Henkin said Robinson has taken plant preservation to the next level, and that “if he takes it (the knowledge) with him to his grave, how does that help the plants?”
Robinson would be selfish if he didn’t share his knowledge, his plants and seeds, Henkin said.
“It is particularly selfish to have benefited from other people who have shared their knowledge and then (for Robinson) to turn around and say ‘I won’t share the knowledge,'” Henkin said.
Robinson said he has repeatedly kept environmentalists informed about his work over the years, but they “ignored it.”
Over the past 30 years, Robinson contends, Hawai’i’s environmentalist community has become corrupt, driven by the need for power and money. And environmental groups have gained notoriety and credibility only because Hawai’i’s major newspapers have sided with them.
Using federal environmental laws, Hawai’i’s environmentalists are now pushing for the critical habitat designations, Robinson said. A critic of the proposal, Robinson contends that establishment of critical habitats will enable environmental groups to raise money and to have control over land, including private land, designated for plant protection.
If the public can be led to believe that Hawai’i’s endangered plants can still recover and increase in the wilderness, then the environmental groups can falsely claim the critical habitats are needed, Robinson said.
With the zones in place, private property rights will be destroyed, land values will drop and many rare native plants will die, Robinson predicted.
The Fish and Wildlife service was ordered to develop the designations by a federal judge, following a lawsuit brought by EarthJustice for the Conservation Council for Hawai’i.
Maxfield stressed the proposed critical habitat designation doesn’t amount to “condemnation” or seizing of the land.
The designations do not create a preserve or a refuge, but require approval by Fish and Wildlife of any program, project or development using federal funding or requiring federal permits.
The protective zones do not apply to projects or activities on state or private lands where federal government programs are not involved.
Maxfield also said Fish and Wildlife has appropriated large sums of moneys to groups that have been involved with the conservation of endangered plants in Hawai’i, and is proud of their work.
Funds have gone to plant conservation groups, including the Lyon Arboretum, a research unit of the University of Hawai’i on O’ahu, and the National Tropical Botanical Garden on Kaua’i, she said.
Fish and Wildlife also has not distributed materials outlining specific ways to grow and preserve endangered plant species, Maxfield said.
Her agency, she said, only hands out literature offering general guidelines on the recovery of plants.
The agency and the U.S. Department of Interior will publish a “final rule” in the next month or two that will determine the number of acres for critical habitat designations and their locations, Maxfield said.
Robinson estimates between 2,000 to 2,500 Hawaiian plant species existed prior to pre-contact.
An average of one species has died every nine months since the arrival of Captain Cook in Hawai’i, he said, but even before Cook’s arrival, the day-to-day existence of Polynesians contributed to the decline in plants.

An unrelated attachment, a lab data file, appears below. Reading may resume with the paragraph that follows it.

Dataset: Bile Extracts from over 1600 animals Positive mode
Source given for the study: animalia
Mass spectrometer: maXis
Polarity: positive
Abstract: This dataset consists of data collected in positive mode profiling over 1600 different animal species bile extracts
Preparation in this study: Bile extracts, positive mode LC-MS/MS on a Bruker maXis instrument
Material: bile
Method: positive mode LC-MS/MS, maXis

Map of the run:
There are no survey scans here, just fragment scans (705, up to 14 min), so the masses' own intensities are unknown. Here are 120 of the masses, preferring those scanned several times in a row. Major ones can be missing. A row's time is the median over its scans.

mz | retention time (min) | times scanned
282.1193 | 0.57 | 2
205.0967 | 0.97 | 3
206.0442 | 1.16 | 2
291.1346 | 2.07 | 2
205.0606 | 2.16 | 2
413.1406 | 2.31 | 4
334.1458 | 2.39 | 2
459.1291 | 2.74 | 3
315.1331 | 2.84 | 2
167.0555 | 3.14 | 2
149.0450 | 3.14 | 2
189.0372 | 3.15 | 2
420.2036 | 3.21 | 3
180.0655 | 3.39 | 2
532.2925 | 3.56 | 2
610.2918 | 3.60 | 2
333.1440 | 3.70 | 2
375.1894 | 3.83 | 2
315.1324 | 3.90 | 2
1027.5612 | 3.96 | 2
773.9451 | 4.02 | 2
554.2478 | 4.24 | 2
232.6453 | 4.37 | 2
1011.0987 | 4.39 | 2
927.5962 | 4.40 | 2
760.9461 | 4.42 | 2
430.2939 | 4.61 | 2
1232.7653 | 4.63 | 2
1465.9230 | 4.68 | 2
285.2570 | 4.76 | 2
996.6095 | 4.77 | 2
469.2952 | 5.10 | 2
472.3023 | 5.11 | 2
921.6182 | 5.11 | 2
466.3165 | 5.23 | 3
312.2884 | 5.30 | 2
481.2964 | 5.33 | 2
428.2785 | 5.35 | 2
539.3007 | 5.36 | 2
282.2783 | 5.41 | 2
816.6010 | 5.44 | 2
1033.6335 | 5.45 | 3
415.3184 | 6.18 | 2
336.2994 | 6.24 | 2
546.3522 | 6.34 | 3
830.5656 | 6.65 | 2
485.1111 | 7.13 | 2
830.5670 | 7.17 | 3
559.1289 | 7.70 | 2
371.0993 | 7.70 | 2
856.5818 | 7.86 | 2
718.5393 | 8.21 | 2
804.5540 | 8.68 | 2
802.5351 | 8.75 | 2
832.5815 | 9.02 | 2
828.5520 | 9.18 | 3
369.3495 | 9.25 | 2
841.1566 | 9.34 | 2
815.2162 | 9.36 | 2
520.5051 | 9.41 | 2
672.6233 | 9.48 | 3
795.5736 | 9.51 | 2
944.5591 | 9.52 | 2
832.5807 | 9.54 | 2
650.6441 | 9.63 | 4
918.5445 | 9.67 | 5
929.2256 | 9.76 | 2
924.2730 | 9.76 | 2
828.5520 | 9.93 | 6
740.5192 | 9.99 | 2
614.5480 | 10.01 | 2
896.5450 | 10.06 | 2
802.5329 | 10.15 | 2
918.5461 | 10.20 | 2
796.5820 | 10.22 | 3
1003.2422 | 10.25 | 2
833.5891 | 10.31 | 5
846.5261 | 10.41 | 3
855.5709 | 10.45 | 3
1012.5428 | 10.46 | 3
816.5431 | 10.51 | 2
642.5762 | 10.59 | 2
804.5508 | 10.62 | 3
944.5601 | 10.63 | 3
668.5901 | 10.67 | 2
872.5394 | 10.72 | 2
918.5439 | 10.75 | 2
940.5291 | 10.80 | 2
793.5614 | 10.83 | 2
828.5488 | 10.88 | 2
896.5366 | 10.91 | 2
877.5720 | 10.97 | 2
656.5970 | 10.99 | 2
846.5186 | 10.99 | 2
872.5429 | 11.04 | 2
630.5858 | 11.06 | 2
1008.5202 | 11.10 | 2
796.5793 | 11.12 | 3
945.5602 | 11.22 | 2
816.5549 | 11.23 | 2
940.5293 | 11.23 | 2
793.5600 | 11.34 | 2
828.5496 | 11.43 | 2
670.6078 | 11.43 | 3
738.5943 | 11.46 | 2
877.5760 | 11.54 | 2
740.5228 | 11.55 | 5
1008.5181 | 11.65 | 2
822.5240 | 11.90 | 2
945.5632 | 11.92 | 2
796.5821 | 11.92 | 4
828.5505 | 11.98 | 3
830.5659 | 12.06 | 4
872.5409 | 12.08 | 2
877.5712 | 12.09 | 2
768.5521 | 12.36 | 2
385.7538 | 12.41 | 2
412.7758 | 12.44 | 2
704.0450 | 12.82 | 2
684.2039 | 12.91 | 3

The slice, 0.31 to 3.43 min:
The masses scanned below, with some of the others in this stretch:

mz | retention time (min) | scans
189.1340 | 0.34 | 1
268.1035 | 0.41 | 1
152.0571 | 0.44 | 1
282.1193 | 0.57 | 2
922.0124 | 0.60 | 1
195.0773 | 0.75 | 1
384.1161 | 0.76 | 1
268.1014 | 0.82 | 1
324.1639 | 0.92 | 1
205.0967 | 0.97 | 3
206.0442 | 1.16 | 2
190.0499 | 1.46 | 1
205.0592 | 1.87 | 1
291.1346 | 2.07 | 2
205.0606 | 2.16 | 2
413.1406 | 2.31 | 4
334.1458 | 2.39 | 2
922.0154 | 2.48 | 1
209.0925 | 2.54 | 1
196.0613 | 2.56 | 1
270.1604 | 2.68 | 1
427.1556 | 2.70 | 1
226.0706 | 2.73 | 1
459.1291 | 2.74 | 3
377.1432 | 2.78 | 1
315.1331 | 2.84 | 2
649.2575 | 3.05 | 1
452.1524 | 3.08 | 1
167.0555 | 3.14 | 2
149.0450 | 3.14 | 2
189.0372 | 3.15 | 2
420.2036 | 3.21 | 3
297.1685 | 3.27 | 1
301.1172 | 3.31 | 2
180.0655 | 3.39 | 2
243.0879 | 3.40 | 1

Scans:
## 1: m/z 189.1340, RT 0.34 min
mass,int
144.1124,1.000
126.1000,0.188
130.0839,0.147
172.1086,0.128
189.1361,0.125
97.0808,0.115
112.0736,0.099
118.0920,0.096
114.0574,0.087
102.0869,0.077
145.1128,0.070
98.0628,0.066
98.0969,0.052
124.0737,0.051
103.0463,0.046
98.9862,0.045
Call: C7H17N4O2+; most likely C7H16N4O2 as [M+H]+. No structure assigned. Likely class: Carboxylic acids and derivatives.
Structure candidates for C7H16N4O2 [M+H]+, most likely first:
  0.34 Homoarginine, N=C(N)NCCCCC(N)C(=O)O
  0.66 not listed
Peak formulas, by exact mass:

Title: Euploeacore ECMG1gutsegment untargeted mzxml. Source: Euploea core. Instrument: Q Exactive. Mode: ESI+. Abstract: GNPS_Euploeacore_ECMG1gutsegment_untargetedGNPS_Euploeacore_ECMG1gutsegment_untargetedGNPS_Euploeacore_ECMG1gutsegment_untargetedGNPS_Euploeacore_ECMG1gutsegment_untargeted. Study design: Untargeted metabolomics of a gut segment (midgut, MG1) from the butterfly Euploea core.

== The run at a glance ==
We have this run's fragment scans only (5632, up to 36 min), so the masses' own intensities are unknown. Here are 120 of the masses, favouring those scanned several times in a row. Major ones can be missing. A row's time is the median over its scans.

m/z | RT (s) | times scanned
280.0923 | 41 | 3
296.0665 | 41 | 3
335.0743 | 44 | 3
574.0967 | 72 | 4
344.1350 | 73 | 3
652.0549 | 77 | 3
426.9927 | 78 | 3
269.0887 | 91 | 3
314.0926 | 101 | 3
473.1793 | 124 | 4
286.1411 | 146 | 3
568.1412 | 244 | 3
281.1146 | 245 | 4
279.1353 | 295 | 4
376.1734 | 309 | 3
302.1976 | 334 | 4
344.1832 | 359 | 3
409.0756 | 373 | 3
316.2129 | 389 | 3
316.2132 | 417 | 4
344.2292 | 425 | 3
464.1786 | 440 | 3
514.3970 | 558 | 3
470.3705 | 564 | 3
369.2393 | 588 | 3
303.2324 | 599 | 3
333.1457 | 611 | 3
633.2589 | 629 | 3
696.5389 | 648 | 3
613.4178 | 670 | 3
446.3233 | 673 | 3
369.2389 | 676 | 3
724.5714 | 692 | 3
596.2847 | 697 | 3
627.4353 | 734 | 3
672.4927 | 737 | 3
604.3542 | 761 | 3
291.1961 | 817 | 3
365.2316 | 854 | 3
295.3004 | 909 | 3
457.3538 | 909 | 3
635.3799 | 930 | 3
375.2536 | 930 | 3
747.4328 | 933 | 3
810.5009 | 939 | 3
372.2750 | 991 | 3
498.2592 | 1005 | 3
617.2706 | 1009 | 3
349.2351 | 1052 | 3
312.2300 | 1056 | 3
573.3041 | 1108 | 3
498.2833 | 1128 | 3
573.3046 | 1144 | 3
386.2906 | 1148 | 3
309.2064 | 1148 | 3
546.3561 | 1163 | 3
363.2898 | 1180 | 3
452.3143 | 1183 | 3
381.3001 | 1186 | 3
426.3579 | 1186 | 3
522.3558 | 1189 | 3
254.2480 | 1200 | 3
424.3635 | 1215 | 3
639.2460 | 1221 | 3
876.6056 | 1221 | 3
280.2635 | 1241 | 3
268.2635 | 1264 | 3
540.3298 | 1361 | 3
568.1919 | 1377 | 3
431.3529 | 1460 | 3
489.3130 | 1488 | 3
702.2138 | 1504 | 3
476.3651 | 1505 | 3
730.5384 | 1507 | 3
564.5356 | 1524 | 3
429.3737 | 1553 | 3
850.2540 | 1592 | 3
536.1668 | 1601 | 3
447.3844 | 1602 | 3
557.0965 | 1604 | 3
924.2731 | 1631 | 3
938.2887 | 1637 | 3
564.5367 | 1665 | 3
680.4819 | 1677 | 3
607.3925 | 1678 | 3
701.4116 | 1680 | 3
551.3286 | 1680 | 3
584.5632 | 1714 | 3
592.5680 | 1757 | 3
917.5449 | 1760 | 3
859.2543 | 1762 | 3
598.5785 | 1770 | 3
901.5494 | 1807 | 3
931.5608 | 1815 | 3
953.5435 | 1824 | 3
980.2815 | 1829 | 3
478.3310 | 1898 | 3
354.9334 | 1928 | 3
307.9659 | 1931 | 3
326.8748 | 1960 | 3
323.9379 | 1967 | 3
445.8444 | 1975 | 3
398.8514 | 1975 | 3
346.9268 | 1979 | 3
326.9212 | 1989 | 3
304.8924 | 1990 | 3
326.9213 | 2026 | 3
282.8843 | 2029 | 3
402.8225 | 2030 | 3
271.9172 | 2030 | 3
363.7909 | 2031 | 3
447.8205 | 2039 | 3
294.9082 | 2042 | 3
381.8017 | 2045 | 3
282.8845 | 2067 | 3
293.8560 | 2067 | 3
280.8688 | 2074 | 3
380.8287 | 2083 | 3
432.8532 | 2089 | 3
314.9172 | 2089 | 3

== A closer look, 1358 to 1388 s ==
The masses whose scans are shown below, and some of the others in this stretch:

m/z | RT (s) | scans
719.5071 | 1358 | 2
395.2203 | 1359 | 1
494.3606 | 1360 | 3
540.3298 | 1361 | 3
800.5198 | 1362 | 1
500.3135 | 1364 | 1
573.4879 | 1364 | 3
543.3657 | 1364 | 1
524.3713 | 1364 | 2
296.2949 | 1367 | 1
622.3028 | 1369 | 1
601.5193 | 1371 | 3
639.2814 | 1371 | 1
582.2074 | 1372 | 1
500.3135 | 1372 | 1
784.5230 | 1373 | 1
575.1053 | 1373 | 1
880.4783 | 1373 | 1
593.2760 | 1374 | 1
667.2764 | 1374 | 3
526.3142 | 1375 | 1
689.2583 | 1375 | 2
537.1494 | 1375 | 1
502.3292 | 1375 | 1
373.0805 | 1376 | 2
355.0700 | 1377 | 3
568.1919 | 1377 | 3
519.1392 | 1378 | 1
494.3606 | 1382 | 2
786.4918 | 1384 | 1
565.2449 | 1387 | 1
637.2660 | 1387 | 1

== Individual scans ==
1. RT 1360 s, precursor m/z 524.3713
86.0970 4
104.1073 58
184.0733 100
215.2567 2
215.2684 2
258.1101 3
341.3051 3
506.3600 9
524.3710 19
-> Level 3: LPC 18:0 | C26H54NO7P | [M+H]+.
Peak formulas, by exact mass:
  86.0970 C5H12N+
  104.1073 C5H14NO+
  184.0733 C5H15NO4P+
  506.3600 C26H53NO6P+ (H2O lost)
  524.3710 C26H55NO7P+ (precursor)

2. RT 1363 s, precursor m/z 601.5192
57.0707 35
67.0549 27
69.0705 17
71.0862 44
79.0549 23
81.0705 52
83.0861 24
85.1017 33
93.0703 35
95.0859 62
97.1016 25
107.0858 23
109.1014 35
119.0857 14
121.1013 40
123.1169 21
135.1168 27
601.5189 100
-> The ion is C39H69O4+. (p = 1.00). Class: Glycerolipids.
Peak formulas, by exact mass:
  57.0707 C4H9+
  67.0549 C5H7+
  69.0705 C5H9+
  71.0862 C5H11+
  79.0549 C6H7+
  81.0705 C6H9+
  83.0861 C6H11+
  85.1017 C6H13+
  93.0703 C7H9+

There exists between 1,600 to 1,800 plant species surviving in Hawai’i today, with about a third of those in “extremely serious danger” of becoming extinct, Robinson said.
Native plants grew in isolation for centuries, eventually losing their biological efficiency, Robinson said.
And their numbers declined when more competitive alien plant species were introduced to Hawai’i, he said.
In explaining at past meetings why the native plants are deficient, Robinson noted:
– They are far less efficient than non-native plants at extracting water and nutrients from the soil.
– The native plants are slower growers than non-native plants
– They lack natural defenses against grazing animals.
– Because they are slow growing and inefficient in taking water and nutrients, the native plants recover far more slowly from grazing than do non-native plants.
– The plants are far more easily killed by fire.
– The plants are far more easily killed by non-native insects and plant diseases than their non-native counterparts.
– The native plants are far more susceptible to rat damage.
– The plants are very easily damaged by man-made chemicals.
– The plants are easily damaged by human activities.
Robinson said the environmentalists and the government would be gravely mistaken if they thought the native plants could thrive in the wild, even in protective zones.
Because Hawai’i’s endangered plants are biologically incompetent, they will “relentlessly decline to extinction in the wild, no matter how many lines are drawn on official maps,” Robinson said.
Robinson contends the critical habitats will only speed up the extinction of the plants. Instead of using government funds to implement the critical habitat plan, money should be diverted to grow endangered plants in small reserves that would be intensely managed and cared for, he said.
It was only through this type of hard work and dedication that the Kokia cookei project was successful, Robinson said.
If the environmentalists continue to “hassle him,” not only will the “Kokia cookei be gone, but half a dozen other extremely rare species may be severely decimated too,” Robinson said.
Staff writer Lester Chang can be reached at 245-3681 (ext. 225) and mailto:firstname.lastname@example.org